Artificial Sphincter for Urinary Incontinence in Men
An artificial sphincter is a device made of
silicone rubber that is used to treat
sphincter has an inflatable cuff that fits around the
urethra close to the point where it joins the bladder.
A balloon regulates the pressure of the cuff, and a bulb controls inflation and
deflation of the cuff. The balloon is surgically placed within the pelvic area,
and the control pump is placed in the scrotum.
If you have urinary incontinence or if your incontinence problem seems to be getting worse, take stock of your medicine cabinet. Commonly used drugs could be the cause of your incontinence, or at least be a contributing factor.
If you suspect medications may be worsening urinary leakage or even causing it, let your doctor know about all the medicines you take, both prescription and over-the-counter. That way, your doctor can help determine whether these medicines should be adjusted or stopped, or...
The cuff is
inflated to keep urine from leaking. When urination is desired, the cuff is
deflated, allowing urine to drain out.
What To Expect After Surgery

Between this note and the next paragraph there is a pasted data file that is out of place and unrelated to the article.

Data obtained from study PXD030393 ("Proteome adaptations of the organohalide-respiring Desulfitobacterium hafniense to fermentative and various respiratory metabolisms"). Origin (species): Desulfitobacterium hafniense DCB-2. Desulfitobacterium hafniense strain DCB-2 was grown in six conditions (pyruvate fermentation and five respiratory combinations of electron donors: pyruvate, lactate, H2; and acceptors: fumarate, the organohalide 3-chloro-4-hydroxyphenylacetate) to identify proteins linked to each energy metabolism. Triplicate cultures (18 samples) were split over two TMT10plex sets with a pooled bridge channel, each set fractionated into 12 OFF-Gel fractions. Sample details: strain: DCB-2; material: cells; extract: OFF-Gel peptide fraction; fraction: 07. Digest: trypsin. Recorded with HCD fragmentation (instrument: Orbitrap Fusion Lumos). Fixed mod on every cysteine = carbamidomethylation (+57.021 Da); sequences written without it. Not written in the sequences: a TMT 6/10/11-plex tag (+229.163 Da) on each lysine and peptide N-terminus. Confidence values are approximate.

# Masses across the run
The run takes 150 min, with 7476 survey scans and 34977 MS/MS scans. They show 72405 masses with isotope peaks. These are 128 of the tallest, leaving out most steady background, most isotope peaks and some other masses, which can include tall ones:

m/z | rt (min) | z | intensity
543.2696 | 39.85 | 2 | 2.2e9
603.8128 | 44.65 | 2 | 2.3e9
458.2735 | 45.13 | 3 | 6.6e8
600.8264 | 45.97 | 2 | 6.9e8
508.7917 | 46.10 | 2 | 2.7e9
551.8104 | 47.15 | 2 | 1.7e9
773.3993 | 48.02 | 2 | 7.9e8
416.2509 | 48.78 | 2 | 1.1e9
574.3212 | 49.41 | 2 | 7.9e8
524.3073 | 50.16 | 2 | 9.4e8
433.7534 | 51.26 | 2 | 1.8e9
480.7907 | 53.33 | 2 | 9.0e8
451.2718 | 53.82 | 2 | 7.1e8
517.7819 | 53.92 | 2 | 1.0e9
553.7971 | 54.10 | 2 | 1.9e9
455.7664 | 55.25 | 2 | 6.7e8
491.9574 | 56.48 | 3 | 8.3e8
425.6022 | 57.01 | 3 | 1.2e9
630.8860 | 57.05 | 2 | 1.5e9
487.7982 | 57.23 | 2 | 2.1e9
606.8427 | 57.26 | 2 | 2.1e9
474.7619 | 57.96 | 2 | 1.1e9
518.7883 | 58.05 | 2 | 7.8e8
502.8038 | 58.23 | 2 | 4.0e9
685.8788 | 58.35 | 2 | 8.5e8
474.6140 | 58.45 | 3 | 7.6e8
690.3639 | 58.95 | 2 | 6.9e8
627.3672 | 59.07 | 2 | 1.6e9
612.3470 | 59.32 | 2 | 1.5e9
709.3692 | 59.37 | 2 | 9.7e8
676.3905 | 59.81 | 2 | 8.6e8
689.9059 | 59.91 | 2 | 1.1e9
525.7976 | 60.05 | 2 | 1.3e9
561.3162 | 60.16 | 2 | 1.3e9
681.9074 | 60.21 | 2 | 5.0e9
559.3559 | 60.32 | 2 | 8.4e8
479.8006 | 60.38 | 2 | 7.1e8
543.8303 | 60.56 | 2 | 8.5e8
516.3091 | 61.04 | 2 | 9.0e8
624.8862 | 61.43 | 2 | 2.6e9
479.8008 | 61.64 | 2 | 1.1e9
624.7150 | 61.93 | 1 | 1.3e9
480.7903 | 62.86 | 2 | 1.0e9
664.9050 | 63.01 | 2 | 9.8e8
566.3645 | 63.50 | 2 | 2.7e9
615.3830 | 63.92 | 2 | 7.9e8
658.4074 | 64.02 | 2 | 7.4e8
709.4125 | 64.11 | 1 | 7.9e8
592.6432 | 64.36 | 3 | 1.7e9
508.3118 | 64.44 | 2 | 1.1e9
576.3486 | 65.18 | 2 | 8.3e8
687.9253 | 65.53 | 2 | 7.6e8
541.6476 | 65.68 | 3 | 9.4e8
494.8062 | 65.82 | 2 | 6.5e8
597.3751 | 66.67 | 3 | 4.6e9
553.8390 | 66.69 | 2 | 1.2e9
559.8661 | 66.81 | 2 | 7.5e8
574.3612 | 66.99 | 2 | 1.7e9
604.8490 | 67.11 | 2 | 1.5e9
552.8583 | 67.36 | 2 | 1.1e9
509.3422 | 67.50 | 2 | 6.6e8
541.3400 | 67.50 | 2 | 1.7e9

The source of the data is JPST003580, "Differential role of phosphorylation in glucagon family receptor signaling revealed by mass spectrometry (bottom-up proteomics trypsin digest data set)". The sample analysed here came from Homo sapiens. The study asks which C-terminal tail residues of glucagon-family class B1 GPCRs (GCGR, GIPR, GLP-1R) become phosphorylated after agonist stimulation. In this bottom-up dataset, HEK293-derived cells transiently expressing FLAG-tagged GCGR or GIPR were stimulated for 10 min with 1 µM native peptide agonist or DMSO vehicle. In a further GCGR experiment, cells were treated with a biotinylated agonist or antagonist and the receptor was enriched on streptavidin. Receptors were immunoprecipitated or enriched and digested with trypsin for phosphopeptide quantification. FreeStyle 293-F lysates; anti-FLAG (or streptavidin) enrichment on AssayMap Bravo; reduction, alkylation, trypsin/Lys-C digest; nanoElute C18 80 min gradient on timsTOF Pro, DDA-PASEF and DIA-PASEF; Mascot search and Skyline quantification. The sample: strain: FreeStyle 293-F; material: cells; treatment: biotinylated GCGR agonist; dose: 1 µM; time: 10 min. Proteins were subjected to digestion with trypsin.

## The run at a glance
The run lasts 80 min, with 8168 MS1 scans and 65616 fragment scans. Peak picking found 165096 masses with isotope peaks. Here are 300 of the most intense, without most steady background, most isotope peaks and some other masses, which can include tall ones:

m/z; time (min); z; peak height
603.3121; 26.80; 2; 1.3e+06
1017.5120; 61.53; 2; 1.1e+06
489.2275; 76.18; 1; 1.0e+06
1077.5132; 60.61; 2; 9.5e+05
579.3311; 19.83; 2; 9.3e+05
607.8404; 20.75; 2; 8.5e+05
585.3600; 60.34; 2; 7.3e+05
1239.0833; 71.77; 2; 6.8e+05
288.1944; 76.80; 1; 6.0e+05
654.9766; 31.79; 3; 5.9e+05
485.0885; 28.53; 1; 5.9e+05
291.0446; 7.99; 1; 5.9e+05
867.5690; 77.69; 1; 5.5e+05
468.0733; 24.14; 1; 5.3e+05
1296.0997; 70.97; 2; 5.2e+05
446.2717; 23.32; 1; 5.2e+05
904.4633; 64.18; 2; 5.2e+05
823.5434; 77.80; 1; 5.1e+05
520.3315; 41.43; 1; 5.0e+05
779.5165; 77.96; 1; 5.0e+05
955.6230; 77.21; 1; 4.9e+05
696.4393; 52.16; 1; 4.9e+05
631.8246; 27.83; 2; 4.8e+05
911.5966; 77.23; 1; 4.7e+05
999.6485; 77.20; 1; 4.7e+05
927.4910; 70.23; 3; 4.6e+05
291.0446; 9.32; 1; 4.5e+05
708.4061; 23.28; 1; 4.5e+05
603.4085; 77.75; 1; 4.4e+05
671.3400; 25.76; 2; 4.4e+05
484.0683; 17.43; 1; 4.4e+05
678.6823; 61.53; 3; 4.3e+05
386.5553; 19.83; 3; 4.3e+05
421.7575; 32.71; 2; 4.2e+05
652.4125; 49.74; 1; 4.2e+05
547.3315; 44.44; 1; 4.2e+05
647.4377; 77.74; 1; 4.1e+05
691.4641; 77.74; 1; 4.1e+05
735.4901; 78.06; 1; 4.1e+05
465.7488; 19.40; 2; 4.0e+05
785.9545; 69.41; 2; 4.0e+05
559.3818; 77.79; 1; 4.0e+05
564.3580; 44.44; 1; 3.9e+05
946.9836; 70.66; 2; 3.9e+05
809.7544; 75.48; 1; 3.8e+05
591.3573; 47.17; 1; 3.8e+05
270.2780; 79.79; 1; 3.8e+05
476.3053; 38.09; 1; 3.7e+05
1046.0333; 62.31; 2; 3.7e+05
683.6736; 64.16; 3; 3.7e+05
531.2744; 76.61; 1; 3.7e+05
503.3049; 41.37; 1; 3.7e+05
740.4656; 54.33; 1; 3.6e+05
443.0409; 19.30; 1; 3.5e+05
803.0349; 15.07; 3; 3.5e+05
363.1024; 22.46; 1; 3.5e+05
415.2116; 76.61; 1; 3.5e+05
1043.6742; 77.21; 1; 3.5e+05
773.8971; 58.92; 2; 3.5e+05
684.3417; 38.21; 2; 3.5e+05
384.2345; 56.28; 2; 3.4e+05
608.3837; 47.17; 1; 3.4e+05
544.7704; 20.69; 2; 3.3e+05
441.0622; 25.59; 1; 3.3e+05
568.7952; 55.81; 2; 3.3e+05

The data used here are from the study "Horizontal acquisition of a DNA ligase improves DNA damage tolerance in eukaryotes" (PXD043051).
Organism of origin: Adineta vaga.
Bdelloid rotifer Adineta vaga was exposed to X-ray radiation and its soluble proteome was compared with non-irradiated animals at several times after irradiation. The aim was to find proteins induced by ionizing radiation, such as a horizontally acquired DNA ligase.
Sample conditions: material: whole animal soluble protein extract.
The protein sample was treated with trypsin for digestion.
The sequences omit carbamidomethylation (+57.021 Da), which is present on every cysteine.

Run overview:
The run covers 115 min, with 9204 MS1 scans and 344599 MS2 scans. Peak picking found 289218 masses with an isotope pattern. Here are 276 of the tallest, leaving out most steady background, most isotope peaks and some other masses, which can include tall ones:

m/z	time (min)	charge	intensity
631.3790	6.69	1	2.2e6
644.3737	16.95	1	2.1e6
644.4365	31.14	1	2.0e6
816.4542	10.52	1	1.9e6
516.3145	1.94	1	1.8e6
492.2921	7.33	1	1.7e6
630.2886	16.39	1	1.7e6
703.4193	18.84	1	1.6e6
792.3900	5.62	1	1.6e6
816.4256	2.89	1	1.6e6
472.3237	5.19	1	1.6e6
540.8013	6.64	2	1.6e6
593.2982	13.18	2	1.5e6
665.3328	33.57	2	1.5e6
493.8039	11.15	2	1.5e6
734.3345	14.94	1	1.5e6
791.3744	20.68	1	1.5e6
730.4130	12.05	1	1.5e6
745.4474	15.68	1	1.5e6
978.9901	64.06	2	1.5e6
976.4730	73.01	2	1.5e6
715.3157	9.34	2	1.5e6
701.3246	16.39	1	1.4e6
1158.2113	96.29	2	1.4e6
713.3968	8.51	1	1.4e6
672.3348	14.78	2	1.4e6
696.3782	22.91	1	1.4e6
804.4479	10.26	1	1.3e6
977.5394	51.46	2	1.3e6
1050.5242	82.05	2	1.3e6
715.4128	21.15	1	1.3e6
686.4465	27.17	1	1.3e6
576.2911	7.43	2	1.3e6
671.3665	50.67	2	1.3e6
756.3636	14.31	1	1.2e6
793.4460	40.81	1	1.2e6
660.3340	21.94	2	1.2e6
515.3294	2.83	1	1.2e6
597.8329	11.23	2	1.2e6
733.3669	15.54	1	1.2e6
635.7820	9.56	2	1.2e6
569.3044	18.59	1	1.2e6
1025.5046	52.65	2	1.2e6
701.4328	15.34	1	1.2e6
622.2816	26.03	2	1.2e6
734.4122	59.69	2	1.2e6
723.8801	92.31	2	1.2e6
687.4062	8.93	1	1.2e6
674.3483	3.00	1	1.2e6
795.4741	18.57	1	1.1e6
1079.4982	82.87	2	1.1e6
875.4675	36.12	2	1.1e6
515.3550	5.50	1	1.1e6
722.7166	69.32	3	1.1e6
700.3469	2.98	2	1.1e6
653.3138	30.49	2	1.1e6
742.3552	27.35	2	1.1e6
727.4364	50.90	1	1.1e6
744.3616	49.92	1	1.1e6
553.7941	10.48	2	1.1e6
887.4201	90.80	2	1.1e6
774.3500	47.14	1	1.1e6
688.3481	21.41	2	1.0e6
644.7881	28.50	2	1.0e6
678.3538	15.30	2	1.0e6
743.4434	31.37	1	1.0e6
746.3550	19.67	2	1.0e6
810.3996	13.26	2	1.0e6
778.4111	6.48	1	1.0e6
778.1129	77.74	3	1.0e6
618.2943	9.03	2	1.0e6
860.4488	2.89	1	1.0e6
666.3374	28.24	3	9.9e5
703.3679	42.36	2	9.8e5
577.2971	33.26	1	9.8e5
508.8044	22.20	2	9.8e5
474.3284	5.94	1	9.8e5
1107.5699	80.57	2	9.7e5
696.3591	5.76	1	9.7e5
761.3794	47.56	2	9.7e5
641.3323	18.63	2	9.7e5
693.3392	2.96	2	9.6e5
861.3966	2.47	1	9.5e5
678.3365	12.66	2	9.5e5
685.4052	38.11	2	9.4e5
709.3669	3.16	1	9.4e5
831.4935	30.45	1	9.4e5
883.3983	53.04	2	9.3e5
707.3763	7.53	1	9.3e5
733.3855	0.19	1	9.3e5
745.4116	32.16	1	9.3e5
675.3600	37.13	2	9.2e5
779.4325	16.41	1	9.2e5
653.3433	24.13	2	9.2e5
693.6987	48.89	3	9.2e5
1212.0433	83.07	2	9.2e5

Because these procedures involve
abdominal surgery, hospitalization is required.
You will most
likely be able to leave the hospital the day after having the surgery.
Why It Is Done
Installation of an artificial
sphincter may be done for:
Urinary incontinence caused by the removal of
Severe continual leakage of urine from the
Severe urinary incontinence for which other methods of
treatment have failed.
How Well It Works
Artificial sphincter placement is a
successful treatment for up to 9 out of 10 men who have incontinence after
prostate removal. And more than 9 out of 10 men are happy with the artificial
Complications with this type of surgery include
needing another surgery, or revision. After 10 years, about 6 out of 10 men
need to have another surgery.1 Other risks include
bruising and swelling after the surgery and infection.
What To Think About
Because complications may occur,
this is a treatment method that generally is reserved for people for whom all
other treatment options have failed. Some people may prefer to manage their
symptoms with continence products (such as absorbent pads, incontinence clamps,
or pressure cuffs) and changes in habits rather than to have this surgery.
Staskin DR, Comiter CV (2007). Surgical treatment of
male sphincteric urinary incontinence: The male perineal sling and artificial
urinary sphincter. In AJ Wein et al., eds., Campbell-Walsh Urology, 9th ed., vol. 3, pp. 2391-2403. Philadelphia: Saunders
Primary Medical Reviewer
E. Gregory Thompson, MD - Internal Medicine
Specialist Medical Reviewer
Avery L. Seifert, MD - Urology
July 8, 2010
WebMD Medical Reference from Healthwise
July 08, 2010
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